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amplify.store.js
readme.md

readme.md

amplify.store

amplify.store is a wrapper for various persistent client-side storage systems. amplify.store supports IE 5+, Firefox 2+, Safari 4+, Chrome, Opera 10.5+, iPhone 2+, Android 2+ and provides a consistent API to handle storage cross-browser.

amplify.store is meant to allow you to utilize all the latest storage technologies for those browsers that have them, while gracefully degrading for those without support. amplify.store allows you to be passive or explicit in the storage technologies used. With no storage type explicitly specified, amplify.store will go through a series of technologies and pick an appropriate storage technology through feature detection. amplify.store also handles serializing to and from a JavaScript object using JSON serialization where necessary.

Note: Because of the JSON dependency, you need to add json2.js for support in browsers without native JSON support, including IE 5, IE 6, IE 7, Firefox 2.0 and Firefox 3.0.

Usage

amplify.store( string key, mixed value [, hash options ] )

Stores a value for a given key using the default storage type.

  • key: Identifier for the value being stored.
  • value: The value to store. The value can be anything that can be serialized as JSON.
  • [options]: A set of key/value pairs that relate to settings for storing the value.
amplify.store( string key )

Gets a stored value based on the key.

amplify.store()

Gets a hash of all stored values.

amplify.store( string key, null )

Clears key/value pair from the store.

amplify.store.storageType( string key, mixed value [, hash options ] )

Stores a value for a given key using an explicit storage type, where storageType is one of the available storage types through amplify.store. The storage types available by default are listed below.

amplify.store.storageType( string key )

Gets a stored value based upon key for the explicit storage type.

amplify.store.storageType()

Gets a hash of all stored values which were stored through amplify.store.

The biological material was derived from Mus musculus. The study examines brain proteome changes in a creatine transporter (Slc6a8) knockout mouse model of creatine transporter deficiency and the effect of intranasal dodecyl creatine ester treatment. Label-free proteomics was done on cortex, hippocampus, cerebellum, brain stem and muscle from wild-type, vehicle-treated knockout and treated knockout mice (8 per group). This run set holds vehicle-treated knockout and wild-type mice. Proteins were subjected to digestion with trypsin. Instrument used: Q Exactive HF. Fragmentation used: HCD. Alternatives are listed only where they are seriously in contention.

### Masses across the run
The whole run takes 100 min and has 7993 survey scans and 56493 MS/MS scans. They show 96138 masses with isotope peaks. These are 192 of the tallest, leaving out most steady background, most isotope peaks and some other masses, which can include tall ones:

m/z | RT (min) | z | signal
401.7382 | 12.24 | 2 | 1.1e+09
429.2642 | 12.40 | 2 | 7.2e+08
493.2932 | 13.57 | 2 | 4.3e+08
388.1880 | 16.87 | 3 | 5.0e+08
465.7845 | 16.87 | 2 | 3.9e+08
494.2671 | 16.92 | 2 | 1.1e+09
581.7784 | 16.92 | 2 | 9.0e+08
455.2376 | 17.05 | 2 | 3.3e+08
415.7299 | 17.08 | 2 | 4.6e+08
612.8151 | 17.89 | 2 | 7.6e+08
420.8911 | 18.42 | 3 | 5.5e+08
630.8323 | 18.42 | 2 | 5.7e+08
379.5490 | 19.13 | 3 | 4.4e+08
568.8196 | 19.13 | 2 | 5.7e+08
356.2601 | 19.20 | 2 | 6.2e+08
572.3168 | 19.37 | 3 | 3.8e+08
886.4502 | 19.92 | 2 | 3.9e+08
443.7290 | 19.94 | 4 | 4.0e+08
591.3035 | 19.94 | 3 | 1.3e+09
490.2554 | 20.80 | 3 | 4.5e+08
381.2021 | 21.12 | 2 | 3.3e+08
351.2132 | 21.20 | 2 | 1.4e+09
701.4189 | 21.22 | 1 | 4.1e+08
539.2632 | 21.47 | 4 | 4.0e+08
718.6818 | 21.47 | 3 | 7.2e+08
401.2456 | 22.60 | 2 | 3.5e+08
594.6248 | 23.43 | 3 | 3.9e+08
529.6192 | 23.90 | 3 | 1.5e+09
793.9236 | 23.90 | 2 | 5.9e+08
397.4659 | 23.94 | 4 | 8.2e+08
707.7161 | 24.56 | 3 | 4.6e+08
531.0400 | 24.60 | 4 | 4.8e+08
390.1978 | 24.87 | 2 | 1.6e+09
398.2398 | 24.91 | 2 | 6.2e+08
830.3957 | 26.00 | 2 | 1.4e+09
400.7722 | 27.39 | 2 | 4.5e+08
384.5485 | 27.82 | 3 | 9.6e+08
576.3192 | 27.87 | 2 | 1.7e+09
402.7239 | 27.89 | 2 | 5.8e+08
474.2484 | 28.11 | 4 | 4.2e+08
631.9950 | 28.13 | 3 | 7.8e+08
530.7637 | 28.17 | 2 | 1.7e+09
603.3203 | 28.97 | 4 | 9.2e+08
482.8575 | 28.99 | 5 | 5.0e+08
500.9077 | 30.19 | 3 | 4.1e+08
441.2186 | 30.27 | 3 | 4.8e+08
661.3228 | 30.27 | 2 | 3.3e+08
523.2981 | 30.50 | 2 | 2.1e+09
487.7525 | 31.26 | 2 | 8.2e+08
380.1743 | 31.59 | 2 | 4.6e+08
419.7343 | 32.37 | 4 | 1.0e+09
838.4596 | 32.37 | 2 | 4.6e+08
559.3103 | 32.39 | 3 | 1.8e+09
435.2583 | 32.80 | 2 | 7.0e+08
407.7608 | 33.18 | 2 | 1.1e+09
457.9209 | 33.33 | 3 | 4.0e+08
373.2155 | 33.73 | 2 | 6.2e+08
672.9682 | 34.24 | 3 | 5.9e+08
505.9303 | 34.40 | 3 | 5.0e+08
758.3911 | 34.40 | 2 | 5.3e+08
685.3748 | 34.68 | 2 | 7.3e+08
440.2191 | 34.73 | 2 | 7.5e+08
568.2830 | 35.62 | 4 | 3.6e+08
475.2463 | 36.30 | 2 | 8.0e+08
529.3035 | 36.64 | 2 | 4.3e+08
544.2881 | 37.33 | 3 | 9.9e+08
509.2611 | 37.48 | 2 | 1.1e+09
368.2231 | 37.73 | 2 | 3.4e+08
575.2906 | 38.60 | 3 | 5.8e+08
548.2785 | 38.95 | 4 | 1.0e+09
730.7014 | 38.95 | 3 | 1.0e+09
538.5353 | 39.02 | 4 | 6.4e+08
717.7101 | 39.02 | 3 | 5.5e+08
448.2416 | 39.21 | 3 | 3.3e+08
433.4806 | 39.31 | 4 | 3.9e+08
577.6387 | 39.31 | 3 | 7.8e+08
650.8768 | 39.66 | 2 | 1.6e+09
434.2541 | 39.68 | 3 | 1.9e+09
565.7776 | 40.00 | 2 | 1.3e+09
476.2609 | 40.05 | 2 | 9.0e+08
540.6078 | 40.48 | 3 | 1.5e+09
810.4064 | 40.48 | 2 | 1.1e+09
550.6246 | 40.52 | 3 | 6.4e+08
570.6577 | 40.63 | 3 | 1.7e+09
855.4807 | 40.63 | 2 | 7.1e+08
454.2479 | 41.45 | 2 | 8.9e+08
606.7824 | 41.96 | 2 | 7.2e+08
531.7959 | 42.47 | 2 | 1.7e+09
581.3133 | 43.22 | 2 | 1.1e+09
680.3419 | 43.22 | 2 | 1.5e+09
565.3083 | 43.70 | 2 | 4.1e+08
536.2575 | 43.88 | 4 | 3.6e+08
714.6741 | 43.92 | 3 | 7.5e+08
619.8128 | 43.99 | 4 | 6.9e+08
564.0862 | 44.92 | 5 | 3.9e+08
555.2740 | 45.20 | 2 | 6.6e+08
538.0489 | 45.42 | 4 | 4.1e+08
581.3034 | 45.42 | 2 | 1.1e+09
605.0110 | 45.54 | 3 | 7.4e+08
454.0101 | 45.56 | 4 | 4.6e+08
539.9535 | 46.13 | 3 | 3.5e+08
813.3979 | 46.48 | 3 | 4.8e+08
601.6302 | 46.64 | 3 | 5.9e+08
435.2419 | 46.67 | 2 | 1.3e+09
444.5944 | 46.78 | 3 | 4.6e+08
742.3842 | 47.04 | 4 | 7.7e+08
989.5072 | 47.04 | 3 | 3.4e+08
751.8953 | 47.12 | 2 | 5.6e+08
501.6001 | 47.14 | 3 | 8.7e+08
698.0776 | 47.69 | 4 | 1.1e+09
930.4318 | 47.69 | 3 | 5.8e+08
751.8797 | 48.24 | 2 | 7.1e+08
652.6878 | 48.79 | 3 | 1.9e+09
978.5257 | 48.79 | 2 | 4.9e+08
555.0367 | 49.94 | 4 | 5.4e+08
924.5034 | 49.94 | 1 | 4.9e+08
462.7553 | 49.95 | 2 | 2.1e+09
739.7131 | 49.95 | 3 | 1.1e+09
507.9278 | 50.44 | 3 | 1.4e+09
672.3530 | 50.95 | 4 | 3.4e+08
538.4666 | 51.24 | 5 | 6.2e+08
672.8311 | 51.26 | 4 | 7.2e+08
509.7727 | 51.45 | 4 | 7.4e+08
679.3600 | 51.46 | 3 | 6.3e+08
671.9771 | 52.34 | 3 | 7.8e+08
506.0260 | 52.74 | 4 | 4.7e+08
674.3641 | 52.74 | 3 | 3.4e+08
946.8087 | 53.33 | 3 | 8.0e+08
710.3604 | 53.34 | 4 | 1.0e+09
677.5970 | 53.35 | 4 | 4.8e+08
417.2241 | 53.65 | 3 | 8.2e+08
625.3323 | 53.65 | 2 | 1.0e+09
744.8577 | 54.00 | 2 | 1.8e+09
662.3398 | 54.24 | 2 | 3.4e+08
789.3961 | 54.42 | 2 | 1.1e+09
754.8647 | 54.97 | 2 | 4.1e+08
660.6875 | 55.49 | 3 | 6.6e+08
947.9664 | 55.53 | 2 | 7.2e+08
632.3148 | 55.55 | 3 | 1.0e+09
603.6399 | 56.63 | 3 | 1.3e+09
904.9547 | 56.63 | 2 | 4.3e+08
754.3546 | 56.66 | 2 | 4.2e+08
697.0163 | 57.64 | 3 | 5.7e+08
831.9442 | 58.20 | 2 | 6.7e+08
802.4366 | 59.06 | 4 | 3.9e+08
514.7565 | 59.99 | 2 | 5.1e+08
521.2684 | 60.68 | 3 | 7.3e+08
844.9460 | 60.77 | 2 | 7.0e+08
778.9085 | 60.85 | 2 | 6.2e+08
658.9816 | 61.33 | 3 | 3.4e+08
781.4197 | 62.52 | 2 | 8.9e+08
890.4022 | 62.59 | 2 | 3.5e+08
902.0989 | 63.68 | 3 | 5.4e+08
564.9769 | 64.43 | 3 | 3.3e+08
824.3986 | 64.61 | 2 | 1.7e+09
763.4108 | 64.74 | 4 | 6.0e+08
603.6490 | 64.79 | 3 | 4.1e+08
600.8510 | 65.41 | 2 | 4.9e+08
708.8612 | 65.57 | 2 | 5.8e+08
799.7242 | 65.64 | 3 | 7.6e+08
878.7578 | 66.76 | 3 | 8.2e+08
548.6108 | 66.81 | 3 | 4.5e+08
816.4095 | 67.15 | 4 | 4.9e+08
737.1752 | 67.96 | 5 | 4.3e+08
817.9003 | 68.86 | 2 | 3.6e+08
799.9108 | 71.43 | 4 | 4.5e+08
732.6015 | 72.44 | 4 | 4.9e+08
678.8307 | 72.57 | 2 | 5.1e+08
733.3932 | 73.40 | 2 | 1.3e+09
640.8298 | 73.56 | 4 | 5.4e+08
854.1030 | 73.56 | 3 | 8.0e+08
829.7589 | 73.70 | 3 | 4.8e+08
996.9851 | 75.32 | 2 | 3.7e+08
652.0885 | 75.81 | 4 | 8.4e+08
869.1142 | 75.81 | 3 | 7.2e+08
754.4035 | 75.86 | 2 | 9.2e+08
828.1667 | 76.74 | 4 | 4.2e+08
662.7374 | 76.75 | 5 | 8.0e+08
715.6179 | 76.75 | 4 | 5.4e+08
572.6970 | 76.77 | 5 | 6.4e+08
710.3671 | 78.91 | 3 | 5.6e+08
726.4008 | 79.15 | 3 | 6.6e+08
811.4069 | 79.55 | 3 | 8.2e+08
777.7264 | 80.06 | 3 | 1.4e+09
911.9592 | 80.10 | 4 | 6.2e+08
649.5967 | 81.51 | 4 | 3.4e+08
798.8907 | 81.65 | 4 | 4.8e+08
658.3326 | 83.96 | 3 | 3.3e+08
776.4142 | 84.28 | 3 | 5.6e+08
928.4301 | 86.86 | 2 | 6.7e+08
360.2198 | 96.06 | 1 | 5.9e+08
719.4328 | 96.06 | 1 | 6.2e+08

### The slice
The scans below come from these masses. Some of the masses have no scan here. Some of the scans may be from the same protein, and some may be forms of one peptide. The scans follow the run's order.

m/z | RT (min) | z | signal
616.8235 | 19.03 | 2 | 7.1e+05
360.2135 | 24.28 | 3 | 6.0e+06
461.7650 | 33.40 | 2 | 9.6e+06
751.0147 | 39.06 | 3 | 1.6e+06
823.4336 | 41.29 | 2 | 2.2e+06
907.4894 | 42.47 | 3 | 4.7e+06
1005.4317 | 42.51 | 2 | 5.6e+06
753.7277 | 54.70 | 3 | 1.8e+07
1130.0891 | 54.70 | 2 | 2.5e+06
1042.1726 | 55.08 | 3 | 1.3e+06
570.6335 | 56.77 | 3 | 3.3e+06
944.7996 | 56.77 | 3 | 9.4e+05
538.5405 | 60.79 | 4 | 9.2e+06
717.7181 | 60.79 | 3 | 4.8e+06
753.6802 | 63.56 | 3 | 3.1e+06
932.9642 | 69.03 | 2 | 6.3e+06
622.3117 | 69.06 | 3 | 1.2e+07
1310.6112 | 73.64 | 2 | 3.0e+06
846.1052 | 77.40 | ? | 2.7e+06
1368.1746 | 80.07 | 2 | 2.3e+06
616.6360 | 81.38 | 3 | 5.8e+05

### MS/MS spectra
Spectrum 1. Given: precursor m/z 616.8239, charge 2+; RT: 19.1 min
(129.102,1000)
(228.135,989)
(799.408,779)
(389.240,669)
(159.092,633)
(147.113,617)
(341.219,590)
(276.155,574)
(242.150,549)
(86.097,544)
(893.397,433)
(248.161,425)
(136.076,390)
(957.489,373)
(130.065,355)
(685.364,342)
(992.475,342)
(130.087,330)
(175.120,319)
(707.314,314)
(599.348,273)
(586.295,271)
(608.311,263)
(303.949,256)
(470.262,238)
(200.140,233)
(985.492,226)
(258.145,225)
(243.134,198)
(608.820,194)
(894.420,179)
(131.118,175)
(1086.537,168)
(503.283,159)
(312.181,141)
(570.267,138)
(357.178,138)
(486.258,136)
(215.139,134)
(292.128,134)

Options

  • expires: Duration in milliseconds that the value should be cached.

Storage Types

Support for the following storage types are built into amplify.store and are detected in the order listed. The first available storage type will become the default storage type when using amplify.store().

localStorage

  • IE 8+
  • Firefox 3.5+
  • Safari 4+
  • Chrome
  • Opera 10.5+
  • iPhone 2+
  • Android 2+

sessionStorage

  • IE 8+
  • Firefox 2+
  • Safari 4+
  • Chrome
  • Opera 10.5+
  • iPhone 2+
  • Android 2+

globalStorage

  • Firefox 2+

userData

  • IE 5 - 7
    • userData stores are available only in the same directory used to store the data.
    • userData exists in newer versions of IE as well, but due to quirks in IE 9's implementation, we don't register userData if localStorage is supported.

memory

An in-memory store is provided as a fallback if none of the other storage types are available.

Examples

Store data with amplify storage picking the default storage technology:

amplify.store( "storeExample1", { foo: "bar" } );
amplify.store( "storeExample2", "baz" );
// retrieve the data later via the key
var myStoredValue = amplify.store( "storeExample1" ),
    myStoredValue2 = amplify.store( "storeExample2" ),
    myStoredValues = amplify.store();
myStoredValue.foo; // bar
myStoredValue2; // baz
myStoredValues.storeExample1.foo; // bar
myStoredValues.storeExample2; // baz

Open this example in jsFiddle

Store data explicitly with session storage

amplify.store.sessionStorage( "explicitExample", { foo2: "baz" } );
// retrieve the data later via the key
var myStoredValue2 = amplify.store.sessionStorage( "explicitExample" );
myStoredValue2.foo2; // baz

Open this example in jsFiddle

Known Issues

userData (IE 5 - 7) key names are not preserved

Keys for userData stores are restricted to valid XML names. As a result, invalid keys are sanitized prior to setting or getting a value. This generally works as expected, but if you store a value using an invalid key then getting the full store via amplify.store() will return the sanitized keys instead of the original keys. See Names and Tokens, W3C XML Naming for full details on valid XML names.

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